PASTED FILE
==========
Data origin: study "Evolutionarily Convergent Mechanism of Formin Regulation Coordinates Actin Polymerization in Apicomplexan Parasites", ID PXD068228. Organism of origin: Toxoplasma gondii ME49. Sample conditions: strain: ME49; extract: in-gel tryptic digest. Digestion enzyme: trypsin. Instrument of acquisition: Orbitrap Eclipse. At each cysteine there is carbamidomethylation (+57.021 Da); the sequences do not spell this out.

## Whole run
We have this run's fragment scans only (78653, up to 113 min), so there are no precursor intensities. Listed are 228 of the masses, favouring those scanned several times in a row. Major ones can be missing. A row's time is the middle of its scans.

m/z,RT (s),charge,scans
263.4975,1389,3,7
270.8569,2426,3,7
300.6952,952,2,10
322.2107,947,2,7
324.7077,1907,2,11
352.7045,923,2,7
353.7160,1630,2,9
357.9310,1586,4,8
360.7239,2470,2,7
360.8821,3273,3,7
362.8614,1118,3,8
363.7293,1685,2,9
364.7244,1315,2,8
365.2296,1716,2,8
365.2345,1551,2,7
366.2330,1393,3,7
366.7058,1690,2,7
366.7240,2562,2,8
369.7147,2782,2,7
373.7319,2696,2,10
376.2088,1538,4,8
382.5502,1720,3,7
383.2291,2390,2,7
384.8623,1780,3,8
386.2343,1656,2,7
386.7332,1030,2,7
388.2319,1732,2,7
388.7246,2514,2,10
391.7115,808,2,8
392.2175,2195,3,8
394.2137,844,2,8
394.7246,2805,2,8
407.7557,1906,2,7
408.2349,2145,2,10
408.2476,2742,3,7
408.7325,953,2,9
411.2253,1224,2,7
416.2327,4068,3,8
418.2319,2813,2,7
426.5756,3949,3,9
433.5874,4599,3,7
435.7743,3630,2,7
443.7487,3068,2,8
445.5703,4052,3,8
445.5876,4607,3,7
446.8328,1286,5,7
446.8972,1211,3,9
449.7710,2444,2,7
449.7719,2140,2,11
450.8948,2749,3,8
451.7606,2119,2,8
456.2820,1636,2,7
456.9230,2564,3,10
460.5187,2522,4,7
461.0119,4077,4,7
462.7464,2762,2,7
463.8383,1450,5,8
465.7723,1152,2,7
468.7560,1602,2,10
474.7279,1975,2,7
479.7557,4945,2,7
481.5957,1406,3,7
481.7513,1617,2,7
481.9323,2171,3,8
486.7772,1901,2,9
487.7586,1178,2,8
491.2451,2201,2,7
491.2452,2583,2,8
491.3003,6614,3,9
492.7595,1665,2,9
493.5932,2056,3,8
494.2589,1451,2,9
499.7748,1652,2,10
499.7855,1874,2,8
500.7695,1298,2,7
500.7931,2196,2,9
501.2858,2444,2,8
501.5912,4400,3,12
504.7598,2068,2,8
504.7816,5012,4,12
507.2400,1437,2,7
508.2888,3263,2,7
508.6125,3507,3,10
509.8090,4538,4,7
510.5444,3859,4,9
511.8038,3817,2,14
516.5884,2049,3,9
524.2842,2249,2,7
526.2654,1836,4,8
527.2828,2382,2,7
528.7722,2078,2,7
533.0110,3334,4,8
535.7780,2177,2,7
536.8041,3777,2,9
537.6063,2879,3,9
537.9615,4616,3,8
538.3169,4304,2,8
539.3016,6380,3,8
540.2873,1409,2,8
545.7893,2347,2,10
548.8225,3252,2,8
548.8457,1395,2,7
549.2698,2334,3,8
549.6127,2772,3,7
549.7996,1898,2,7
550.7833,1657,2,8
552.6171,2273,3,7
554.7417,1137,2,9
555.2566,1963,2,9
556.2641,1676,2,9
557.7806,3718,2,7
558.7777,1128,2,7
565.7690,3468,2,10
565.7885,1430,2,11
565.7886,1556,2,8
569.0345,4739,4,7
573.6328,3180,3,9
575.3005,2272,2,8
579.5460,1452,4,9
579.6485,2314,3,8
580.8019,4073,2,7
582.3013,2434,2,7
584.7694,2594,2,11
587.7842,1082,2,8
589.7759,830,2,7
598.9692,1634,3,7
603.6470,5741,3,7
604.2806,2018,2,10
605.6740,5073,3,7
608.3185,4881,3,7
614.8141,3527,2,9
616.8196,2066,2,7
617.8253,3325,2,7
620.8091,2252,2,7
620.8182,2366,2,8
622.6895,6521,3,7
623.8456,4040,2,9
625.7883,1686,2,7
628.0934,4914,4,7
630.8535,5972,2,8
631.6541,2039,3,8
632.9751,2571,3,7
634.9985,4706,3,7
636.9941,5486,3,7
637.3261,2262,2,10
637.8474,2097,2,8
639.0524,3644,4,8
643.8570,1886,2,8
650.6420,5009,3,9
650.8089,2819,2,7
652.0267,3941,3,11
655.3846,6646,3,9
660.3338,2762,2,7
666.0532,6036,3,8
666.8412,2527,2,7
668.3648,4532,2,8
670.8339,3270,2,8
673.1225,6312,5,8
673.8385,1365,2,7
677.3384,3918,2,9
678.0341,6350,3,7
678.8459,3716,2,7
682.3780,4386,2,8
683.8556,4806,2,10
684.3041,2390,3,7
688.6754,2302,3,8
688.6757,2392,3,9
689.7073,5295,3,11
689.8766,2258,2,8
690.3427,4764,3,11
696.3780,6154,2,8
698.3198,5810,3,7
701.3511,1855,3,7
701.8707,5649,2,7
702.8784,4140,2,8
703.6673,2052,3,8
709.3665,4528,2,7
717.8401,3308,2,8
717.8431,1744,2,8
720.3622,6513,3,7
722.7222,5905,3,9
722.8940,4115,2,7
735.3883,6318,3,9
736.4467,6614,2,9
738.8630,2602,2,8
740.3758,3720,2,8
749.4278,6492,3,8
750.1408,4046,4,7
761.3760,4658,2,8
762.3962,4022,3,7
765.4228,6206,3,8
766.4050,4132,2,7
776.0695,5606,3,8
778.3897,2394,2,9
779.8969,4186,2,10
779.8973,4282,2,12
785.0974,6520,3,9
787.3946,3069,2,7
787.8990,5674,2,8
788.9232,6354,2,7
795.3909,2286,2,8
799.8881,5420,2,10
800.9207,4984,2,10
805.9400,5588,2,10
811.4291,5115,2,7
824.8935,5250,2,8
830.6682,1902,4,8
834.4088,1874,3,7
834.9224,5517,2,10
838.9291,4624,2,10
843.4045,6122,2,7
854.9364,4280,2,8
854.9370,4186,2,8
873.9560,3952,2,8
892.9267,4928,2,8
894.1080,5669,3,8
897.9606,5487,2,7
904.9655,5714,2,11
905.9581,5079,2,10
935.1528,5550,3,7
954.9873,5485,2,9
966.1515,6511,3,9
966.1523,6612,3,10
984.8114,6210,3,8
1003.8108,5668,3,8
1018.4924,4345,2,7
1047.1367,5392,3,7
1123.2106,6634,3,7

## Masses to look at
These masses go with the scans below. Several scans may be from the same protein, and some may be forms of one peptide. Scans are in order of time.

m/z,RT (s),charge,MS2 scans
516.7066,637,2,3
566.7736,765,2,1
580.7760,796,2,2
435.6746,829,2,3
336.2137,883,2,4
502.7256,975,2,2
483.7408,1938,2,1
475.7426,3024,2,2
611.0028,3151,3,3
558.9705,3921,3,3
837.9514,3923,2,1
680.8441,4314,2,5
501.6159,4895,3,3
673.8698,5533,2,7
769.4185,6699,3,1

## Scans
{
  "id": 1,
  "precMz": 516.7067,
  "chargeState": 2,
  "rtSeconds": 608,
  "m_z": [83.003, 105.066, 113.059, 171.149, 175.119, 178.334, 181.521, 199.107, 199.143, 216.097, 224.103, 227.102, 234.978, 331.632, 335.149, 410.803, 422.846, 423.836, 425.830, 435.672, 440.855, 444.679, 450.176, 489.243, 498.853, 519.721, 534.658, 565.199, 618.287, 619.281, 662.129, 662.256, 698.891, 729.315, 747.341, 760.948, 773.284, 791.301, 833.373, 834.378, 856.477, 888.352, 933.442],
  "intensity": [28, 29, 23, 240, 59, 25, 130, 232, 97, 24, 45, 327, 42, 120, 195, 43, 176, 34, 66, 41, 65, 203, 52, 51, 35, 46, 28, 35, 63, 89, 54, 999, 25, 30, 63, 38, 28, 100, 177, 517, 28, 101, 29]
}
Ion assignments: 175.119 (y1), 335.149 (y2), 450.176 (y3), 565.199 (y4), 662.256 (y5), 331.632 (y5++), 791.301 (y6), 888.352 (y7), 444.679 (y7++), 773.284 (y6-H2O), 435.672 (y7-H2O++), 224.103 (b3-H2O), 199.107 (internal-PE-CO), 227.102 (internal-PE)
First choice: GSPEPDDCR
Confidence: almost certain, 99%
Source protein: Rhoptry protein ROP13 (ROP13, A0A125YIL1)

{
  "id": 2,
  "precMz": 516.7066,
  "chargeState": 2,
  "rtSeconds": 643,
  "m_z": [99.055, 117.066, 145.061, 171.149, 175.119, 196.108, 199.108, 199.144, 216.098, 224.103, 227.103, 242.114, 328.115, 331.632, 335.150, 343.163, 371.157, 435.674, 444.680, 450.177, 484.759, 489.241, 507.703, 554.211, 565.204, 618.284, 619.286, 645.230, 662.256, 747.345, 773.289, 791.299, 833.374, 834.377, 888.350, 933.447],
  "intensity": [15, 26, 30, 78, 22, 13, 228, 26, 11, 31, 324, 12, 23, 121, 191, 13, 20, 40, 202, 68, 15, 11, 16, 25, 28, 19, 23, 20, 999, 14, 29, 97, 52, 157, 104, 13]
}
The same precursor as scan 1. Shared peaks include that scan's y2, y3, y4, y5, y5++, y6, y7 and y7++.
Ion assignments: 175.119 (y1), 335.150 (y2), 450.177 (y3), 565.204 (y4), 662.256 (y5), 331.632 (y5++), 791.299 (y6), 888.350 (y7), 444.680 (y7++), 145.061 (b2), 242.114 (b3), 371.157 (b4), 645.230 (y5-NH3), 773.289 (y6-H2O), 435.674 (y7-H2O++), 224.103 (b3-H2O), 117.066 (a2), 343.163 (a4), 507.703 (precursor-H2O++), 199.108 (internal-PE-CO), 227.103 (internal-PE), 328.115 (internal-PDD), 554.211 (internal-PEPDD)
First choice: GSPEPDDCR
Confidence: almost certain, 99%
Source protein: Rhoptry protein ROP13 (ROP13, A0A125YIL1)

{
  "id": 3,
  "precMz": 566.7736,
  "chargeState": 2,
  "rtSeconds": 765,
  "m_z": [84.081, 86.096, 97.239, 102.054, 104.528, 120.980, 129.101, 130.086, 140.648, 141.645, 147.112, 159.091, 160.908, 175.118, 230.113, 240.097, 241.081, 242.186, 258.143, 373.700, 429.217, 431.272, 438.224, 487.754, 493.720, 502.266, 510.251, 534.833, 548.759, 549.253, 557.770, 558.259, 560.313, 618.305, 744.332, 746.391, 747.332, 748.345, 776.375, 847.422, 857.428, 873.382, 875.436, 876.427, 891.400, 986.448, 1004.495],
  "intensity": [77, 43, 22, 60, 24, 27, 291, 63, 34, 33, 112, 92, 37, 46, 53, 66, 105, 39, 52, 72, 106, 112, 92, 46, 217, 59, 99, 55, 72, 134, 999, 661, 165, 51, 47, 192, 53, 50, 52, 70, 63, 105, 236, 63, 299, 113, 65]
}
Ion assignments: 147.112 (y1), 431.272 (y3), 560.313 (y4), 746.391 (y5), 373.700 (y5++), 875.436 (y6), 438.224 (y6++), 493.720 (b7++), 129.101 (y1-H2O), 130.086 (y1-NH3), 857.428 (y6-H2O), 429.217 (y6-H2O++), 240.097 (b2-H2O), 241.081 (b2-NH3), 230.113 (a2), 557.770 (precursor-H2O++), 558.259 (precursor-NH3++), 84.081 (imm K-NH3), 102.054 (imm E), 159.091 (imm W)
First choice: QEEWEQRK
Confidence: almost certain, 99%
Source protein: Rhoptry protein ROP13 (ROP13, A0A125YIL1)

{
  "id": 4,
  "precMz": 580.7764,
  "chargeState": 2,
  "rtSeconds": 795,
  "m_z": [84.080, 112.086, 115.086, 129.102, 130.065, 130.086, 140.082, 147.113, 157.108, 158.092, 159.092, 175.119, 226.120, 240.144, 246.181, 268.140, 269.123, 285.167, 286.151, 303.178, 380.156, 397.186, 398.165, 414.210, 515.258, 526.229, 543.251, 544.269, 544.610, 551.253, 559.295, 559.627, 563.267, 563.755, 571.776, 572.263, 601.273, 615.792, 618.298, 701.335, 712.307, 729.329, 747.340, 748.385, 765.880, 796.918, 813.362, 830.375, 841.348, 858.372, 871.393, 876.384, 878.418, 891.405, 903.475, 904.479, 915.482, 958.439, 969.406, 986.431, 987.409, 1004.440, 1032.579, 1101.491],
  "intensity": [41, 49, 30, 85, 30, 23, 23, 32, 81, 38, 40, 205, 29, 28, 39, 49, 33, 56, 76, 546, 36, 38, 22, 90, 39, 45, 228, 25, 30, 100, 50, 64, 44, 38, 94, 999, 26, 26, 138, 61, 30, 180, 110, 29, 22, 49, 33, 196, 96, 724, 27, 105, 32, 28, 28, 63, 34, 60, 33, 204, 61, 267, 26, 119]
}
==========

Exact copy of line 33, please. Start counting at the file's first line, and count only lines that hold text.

391.7115,808,2,8